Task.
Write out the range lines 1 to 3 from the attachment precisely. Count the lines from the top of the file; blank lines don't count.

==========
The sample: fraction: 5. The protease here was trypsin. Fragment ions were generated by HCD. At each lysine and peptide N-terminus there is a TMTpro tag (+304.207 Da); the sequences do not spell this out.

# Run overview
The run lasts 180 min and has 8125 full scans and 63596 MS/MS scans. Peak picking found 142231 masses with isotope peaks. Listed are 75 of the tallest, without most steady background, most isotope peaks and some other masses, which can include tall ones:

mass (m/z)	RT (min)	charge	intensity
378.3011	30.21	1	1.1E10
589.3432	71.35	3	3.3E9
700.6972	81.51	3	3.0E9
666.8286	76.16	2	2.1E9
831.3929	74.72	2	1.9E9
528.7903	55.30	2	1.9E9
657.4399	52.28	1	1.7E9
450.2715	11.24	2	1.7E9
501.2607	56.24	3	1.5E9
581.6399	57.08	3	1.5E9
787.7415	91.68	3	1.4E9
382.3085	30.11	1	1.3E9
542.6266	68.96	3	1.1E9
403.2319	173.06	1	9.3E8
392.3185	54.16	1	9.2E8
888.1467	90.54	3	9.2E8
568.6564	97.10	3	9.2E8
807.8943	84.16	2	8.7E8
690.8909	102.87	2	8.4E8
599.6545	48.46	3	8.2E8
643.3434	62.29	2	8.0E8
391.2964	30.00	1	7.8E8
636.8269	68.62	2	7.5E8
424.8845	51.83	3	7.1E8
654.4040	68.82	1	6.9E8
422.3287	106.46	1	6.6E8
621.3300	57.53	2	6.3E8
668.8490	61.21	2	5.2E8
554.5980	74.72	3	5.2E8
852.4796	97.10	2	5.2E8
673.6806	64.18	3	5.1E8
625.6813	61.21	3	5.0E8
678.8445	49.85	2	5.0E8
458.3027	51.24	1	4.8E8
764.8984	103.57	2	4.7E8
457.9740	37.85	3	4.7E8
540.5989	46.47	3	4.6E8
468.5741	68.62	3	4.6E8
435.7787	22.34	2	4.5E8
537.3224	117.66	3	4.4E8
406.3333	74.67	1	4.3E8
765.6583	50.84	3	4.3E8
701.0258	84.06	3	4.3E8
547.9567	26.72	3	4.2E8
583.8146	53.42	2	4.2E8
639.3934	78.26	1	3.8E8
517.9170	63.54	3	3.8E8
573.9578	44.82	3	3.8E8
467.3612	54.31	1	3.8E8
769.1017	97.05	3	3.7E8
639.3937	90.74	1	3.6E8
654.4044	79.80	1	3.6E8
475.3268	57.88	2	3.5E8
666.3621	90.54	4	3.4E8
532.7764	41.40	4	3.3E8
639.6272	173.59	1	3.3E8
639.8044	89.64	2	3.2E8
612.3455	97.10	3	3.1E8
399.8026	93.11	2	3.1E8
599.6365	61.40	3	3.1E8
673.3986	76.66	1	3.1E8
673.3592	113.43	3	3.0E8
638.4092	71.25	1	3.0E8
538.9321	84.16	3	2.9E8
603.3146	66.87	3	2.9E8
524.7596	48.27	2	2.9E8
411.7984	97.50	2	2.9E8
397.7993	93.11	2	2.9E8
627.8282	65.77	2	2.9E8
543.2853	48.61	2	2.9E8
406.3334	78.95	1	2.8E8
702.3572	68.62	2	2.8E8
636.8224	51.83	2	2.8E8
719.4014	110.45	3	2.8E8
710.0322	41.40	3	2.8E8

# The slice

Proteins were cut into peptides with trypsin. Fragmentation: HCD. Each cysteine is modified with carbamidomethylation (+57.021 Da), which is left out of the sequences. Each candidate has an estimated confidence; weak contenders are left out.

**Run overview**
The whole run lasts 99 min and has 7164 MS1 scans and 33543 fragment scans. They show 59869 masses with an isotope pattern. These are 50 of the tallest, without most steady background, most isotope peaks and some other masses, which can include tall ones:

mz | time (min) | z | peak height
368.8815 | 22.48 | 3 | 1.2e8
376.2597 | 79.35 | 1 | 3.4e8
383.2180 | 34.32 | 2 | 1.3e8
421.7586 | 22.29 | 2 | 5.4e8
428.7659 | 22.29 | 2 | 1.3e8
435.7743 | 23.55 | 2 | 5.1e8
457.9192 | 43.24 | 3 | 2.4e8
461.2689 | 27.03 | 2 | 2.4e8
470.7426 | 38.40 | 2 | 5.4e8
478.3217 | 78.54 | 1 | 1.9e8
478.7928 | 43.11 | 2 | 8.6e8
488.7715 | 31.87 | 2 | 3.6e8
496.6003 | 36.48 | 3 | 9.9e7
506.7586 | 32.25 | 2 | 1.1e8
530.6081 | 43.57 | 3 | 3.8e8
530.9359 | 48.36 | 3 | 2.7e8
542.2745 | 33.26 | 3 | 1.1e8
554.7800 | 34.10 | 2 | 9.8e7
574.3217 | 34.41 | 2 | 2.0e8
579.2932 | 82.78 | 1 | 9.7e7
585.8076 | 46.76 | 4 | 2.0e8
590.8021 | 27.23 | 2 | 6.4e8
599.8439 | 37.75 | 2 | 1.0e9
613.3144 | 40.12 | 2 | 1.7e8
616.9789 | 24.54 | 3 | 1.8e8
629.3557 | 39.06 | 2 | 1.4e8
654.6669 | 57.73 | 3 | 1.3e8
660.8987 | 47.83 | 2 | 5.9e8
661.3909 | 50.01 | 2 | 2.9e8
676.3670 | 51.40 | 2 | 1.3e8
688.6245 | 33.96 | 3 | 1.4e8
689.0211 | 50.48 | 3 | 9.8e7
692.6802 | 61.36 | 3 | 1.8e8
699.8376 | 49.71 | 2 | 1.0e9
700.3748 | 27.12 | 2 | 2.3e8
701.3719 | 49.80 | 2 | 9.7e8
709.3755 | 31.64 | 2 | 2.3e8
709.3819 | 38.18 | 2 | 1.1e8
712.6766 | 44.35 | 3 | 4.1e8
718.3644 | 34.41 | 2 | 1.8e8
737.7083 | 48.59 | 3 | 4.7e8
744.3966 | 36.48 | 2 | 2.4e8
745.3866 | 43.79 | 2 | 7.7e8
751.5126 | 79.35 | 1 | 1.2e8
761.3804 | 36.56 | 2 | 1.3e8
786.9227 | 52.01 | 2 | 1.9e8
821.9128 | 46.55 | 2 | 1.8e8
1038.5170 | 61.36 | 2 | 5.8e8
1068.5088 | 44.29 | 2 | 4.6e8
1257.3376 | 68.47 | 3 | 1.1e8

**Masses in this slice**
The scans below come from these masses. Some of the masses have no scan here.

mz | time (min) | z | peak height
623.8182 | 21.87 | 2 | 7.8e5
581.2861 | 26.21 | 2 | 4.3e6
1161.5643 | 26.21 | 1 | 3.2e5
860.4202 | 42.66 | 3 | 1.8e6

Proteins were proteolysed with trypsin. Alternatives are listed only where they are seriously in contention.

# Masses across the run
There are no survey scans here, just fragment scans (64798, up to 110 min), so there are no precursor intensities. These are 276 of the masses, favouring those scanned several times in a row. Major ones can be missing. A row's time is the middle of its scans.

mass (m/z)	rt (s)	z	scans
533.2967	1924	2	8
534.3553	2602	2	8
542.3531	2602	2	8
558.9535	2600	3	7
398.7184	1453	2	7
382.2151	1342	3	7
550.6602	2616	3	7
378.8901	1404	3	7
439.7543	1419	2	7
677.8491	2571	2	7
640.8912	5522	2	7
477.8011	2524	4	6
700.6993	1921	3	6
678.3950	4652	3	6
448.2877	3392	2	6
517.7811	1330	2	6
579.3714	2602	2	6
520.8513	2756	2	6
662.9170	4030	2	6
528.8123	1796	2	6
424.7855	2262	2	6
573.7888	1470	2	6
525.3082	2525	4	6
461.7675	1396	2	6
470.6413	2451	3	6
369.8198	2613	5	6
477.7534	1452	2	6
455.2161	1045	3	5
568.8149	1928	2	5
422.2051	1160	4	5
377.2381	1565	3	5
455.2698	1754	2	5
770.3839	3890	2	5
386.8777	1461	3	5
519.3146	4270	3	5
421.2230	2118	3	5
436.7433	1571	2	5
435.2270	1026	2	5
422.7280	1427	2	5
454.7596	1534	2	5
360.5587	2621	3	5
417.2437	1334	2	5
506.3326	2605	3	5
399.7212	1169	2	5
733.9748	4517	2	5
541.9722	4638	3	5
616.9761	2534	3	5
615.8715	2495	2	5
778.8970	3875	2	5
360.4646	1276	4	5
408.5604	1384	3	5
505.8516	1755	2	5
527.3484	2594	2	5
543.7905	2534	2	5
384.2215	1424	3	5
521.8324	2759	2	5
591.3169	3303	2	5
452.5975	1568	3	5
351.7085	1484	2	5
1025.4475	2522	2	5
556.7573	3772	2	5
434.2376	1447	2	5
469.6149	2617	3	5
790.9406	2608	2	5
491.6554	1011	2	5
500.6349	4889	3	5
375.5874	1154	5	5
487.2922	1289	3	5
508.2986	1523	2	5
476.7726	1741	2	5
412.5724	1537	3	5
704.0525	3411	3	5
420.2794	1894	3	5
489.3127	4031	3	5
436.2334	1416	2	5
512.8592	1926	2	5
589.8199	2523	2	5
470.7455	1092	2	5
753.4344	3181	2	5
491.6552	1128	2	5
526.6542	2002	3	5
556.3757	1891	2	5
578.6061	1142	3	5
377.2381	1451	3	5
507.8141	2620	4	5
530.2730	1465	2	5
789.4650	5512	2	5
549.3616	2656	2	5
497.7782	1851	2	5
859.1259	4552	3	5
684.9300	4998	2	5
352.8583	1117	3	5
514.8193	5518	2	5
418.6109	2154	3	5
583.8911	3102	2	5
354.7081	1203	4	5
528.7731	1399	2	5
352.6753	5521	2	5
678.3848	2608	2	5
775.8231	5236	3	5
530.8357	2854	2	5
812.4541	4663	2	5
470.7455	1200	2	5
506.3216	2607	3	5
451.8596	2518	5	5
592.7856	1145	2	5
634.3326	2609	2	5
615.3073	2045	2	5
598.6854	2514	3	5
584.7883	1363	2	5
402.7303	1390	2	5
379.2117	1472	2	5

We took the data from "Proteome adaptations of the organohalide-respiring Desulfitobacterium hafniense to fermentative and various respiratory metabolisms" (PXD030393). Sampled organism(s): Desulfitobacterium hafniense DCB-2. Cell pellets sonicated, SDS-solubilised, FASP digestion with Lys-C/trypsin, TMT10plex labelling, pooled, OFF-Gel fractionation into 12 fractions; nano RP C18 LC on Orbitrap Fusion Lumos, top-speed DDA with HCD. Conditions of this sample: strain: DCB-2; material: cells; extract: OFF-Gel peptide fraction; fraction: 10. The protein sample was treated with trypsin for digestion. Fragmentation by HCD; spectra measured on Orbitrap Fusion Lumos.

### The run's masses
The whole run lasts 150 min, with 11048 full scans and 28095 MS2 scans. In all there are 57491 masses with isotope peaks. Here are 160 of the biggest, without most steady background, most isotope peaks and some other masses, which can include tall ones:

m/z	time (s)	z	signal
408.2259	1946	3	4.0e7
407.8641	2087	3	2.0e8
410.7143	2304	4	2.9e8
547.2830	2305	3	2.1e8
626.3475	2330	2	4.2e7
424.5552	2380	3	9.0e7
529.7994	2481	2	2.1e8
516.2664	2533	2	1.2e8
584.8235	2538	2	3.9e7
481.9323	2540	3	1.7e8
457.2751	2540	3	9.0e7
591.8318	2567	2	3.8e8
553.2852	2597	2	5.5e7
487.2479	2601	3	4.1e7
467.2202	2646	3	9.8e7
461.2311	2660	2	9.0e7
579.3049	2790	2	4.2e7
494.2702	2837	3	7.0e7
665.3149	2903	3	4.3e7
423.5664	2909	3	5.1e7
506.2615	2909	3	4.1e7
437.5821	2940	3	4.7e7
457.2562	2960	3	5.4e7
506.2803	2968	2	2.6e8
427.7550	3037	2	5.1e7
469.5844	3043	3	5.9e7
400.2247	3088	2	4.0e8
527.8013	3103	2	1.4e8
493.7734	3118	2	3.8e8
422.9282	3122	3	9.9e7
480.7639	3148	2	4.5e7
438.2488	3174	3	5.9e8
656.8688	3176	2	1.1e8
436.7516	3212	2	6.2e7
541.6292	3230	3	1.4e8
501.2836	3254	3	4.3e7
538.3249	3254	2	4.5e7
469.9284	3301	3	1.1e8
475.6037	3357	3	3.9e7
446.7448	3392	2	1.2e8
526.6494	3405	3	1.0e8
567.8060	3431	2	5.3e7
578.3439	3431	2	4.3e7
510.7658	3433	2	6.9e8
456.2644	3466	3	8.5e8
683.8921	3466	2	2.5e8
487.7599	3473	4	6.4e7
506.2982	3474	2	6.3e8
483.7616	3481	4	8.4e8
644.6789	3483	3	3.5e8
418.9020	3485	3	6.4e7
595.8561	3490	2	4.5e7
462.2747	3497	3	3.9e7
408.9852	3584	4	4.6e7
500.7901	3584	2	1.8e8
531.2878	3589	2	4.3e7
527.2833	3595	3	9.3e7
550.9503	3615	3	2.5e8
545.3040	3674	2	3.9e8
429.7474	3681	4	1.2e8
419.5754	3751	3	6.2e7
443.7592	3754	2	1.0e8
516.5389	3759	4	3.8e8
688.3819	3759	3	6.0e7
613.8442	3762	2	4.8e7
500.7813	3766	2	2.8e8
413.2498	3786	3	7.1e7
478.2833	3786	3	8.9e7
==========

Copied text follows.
The sample: fraction: 5. The protease here was trypsin. Fragment ions were generated by HCD. At each lysine and peptide N-terminus there is a TMTpro tag (+304.207 Da); the sequences do not spell this out.

# Run overview
The run lasts 180 min and has 8125 full scans and 63596 MS/MS scans. Peak picking found 142231 masses with isotope peaks. Listed are 75 of the tallest, without most steady background, most isotope peaks and some other masses, which can include tall ones: